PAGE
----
This is the life story of Al Lynch in his own words — an American hero who is now one of only 72 living Medal of Honor recipients. This is the story of a happy boy growing up in Chicagoland’s South Side industrial neighborhoods. His early happiness was almost eradicated by several years of intense bullying, though he found ways to overcome that experience. This is the story of an aimless young man whose prospects of following in his father’s foot-steps as a blue-collar tradesman were cut short by the Vietnam War and by his personal search for something greater than himself. This is the story of a man whose meandering military career, and his life up to that point, came into sharp focus when, in a deadly ﬁreﬁght in Vietnam, he rushed to rescue three wounded troopers in no man’s land. He was urged to leave the wounded and return to a safe position. But Lynch refused to retreat in order to stay with his troopers despite having every reason to believe he would die that afternoon. Because of these actions, he is a hero.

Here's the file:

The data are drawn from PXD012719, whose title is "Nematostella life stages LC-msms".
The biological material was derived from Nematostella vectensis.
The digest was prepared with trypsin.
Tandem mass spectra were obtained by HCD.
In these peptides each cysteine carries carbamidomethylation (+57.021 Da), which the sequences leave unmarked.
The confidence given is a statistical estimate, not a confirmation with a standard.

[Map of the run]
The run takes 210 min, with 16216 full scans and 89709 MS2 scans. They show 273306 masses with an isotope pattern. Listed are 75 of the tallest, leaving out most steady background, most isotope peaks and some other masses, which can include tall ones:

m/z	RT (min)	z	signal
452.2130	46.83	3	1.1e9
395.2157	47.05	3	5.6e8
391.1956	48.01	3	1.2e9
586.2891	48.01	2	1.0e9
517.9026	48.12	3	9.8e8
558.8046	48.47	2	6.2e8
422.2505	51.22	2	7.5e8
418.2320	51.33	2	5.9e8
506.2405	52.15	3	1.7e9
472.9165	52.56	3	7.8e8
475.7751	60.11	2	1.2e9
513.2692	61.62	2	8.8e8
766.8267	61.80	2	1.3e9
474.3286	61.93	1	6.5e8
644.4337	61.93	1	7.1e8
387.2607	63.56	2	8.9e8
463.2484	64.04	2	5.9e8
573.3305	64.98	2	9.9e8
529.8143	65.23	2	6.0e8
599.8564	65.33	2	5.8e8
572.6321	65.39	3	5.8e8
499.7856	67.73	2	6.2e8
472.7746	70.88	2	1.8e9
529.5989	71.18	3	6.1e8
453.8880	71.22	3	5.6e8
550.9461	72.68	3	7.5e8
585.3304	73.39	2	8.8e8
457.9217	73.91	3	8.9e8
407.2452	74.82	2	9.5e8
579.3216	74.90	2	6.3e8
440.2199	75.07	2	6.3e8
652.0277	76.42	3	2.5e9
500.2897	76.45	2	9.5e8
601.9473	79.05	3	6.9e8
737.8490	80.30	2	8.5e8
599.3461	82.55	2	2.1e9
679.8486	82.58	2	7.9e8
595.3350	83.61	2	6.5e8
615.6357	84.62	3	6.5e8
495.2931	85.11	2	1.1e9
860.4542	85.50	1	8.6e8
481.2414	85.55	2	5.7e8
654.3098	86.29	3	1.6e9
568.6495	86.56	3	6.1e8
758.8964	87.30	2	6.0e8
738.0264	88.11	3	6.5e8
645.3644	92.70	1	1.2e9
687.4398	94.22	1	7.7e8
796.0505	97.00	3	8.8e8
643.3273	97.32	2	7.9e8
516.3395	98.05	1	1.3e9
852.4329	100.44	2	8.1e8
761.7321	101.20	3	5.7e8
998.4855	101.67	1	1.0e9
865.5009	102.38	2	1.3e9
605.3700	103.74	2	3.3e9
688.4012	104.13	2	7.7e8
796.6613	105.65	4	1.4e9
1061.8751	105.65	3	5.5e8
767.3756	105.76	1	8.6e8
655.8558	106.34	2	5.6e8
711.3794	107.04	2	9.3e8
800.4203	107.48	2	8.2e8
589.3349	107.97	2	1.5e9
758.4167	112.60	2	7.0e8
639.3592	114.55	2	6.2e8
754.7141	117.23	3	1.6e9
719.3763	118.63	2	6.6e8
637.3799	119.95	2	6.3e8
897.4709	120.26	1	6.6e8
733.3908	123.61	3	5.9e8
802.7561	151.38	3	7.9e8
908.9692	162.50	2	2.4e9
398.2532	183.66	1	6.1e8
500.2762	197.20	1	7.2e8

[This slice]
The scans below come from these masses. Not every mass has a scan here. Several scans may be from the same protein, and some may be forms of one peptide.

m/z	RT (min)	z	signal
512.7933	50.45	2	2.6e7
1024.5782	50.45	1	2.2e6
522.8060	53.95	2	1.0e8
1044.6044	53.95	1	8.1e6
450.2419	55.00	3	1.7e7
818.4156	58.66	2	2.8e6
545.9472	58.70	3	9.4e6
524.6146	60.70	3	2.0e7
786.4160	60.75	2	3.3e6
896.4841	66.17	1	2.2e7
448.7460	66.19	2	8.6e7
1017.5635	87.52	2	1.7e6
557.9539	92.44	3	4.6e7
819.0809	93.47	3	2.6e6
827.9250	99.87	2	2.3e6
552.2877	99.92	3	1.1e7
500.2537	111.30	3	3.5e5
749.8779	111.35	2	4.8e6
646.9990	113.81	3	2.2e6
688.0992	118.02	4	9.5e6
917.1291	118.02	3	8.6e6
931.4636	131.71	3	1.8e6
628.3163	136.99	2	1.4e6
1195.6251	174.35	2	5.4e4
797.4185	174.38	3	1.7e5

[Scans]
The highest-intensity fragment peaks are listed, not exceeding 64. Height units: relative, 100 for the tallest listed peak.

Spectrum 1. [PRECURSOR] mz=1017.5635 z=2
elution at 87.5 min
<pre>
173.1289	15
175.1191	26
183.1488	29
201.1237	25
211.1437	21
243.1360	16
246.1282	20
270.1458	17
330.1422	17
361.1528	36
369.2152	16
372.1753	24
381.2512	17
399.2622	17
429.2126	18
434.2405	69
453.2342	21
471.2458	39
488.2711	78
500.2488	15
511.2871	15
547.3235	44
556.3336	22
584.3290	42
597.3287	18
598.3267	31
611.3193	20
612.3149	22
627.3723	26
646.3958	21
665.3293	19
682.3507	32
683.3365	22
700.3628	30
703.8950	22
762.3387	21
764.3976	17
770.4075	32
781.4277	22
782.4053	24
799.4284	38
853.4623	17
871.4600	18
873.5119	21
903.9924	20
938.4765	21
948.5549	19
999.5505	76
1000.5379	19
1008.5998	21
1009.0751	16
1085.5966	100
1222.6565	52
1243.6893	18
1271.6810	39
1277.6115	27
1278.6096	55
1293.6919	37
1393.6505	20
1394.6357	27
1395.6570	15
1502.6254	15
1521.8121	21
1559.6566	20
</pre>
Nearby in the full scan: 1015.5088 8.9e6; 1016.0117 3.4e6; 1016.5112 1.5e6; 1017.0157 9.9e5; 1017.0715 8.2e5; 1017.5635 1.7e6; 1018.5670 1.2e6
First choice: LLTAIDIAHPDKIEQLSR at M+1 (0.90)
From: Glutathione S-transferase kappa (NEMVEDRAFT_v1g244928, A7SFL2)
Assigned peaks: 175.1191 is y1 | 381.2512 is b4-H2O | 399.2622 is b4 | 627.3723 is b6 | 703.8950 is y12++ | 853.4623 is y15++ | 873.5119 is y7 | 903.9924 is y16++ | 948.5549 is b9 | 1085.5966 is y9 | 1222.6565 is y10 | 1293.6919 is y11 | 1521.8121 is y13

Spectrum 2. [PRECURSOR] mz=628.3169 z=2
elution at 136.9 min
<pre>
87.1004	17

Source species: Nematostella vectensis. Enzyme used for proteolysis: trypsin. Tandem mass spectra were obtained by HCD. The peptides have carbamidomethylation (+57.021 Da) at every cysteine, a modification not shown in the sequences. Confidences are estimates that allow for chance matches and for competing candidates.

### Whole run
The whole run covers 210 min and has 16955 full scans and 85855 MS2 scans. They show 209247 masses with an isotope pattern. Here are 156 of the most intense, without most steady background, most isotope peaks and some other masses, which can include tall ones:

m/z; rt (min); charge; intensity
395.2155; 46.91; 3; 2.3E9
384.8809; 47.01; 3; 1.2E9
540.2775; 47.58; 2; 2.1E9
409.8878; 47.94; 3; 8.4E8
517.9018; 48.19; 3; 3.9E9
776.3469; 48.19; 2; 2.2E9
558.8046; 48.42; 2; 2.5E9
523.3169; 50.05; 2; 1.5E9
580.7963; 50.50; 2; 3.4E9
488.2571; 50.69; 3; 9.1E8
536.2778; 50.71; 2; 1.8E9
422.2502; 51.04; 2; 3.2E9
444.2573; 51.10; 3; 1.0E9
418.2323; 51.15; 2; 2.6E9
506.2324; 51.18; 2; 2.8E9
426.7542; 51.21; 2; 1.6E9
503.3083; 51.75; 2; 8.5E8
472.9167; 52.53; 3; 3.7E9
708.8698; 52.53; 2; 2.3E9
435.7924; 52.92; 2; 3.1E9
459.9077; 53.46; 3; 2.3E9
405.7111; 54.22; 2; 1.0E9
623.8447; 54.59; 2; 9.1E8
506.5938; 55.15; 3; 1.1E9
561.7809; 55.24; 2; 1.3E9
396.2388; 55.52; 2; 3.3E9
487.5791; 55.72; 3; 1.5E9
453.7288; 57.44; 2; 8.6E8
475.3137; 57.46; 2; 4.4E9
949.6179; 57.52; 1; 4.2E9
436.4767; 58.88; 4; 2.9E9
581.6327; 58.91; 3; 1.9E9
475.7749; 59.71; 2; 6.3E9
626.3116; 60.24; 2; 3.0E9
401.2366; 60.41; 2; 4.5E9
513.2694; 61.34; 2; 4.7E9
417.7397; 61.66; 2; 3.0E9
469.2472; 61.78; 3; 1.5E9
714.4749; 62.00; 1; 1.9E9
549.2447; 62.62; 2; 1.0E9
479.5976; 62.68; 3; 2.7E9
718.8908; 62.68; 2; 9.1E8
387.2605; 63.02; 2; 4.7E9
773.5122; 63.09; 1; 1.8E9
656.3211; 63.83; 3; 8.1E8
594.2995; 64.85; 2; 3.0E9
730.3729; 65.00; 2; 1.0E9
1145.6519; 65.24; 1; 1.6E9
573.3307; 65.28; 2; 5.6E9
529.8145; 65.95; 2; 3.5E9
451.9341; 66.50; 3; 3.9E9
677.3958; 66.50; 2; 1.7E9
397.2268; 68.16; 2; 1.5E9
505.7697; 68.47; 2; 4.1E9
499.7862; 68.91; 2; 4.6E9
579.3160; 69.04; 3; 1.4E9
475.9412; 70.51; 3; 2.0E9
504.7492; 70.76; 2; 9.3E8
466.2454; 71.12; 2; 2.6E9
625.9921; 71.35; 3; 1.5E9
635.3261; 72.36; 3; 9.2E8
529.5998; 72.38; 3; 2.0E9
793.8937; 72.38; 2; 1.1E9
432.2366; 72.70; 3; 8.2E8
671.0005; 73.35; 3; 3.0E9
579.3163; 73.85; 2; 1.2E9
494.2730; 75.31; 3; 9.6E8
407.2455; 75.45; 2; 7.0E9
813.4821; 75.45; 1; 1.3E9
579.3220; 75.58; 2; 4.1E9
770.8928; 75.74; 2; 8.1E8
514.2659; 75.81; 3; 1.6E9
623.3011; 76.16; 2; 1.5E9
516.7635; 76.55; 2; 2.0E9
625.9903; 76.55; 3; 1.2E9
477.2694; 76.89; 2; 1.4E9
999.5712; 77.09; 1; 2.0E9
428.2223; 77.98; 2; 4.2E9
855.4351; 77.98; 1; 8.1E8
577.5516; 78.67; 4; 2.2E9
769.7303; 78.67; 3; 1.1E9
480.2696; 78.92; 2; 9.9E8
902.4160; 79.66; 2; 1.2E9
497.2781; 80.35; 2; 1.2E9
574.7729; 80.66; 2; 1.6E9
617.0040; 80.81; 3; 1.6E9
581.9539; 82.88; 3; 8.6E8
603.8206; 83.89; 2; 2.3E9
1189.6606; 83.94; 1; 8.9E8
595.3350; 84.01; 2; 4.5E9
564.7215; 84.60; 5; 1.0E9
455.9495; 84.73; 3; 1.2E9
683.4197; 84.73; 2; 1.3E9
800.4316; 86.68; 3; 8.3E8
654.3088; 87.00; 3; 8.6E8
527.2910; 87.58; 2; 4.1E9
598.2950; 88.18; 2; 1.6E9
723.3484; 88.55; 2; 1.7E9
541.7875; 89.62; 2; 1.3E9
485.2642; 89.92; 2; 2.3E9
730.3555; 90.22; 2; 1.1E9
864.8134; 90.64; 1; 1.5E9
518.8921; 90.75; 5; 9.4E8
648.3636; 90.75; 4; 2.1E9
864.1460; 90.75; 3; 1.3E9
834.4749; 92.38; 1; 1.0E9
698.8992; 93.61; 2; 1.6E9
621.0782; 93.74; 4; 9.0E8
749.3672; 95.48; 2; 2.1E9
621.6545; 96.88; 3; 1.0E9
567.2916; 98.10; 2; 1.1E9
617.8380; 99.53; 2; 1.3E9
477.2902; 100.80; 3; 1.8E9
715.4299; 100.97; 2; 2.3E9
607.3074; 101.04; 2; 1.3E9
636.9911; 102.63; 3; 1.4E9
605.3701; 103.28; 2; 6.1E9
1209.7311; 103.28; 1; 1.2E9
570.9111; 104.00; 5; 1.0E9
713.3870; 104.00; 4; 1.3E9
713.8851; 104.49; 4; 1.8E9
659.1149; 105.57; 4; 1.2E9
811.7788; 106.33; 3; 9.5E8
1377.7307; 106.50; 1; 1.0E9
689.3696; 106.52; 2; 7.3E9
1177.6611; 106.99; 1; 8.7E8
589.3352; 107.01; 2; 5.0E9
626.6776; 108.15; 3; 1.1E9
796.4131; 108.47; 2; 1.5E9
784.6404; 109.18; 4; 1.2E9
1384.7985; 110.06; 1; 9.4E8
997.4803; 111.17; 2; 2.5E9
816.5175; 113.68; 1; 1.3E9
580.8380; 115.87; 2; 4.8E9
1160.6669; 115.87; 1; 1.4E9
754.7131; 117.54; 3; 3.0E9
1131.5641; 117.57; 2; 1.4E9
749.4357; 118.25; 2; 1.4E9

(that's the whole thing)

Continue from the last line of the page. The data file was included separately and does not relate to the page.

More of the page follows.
This is also the story of the many troubling consequences of surviving battles while others died, sometimes tragically due to friendly ﬁ re or the random violence of an aimless war. This is the story of a man whose sense of honesty and independence has been honed over a lifetime of mistakes and victories toward always doing the right thing, no matter the cost. And this is the story of a man who learned that independence can be a selﬁsh burden, and that life is not only about helping others, but allowing others to help him. So this is a story of a man who overcame the dragons of PTSD with the help of his family and friends, and by being honest with himself. Al Lynch has written a story that speaks to all of us — one doesn’t have to be a war hero to be wounded by life. By the writing of Zero to Hero, Al shows us the stuff of which heroes are made.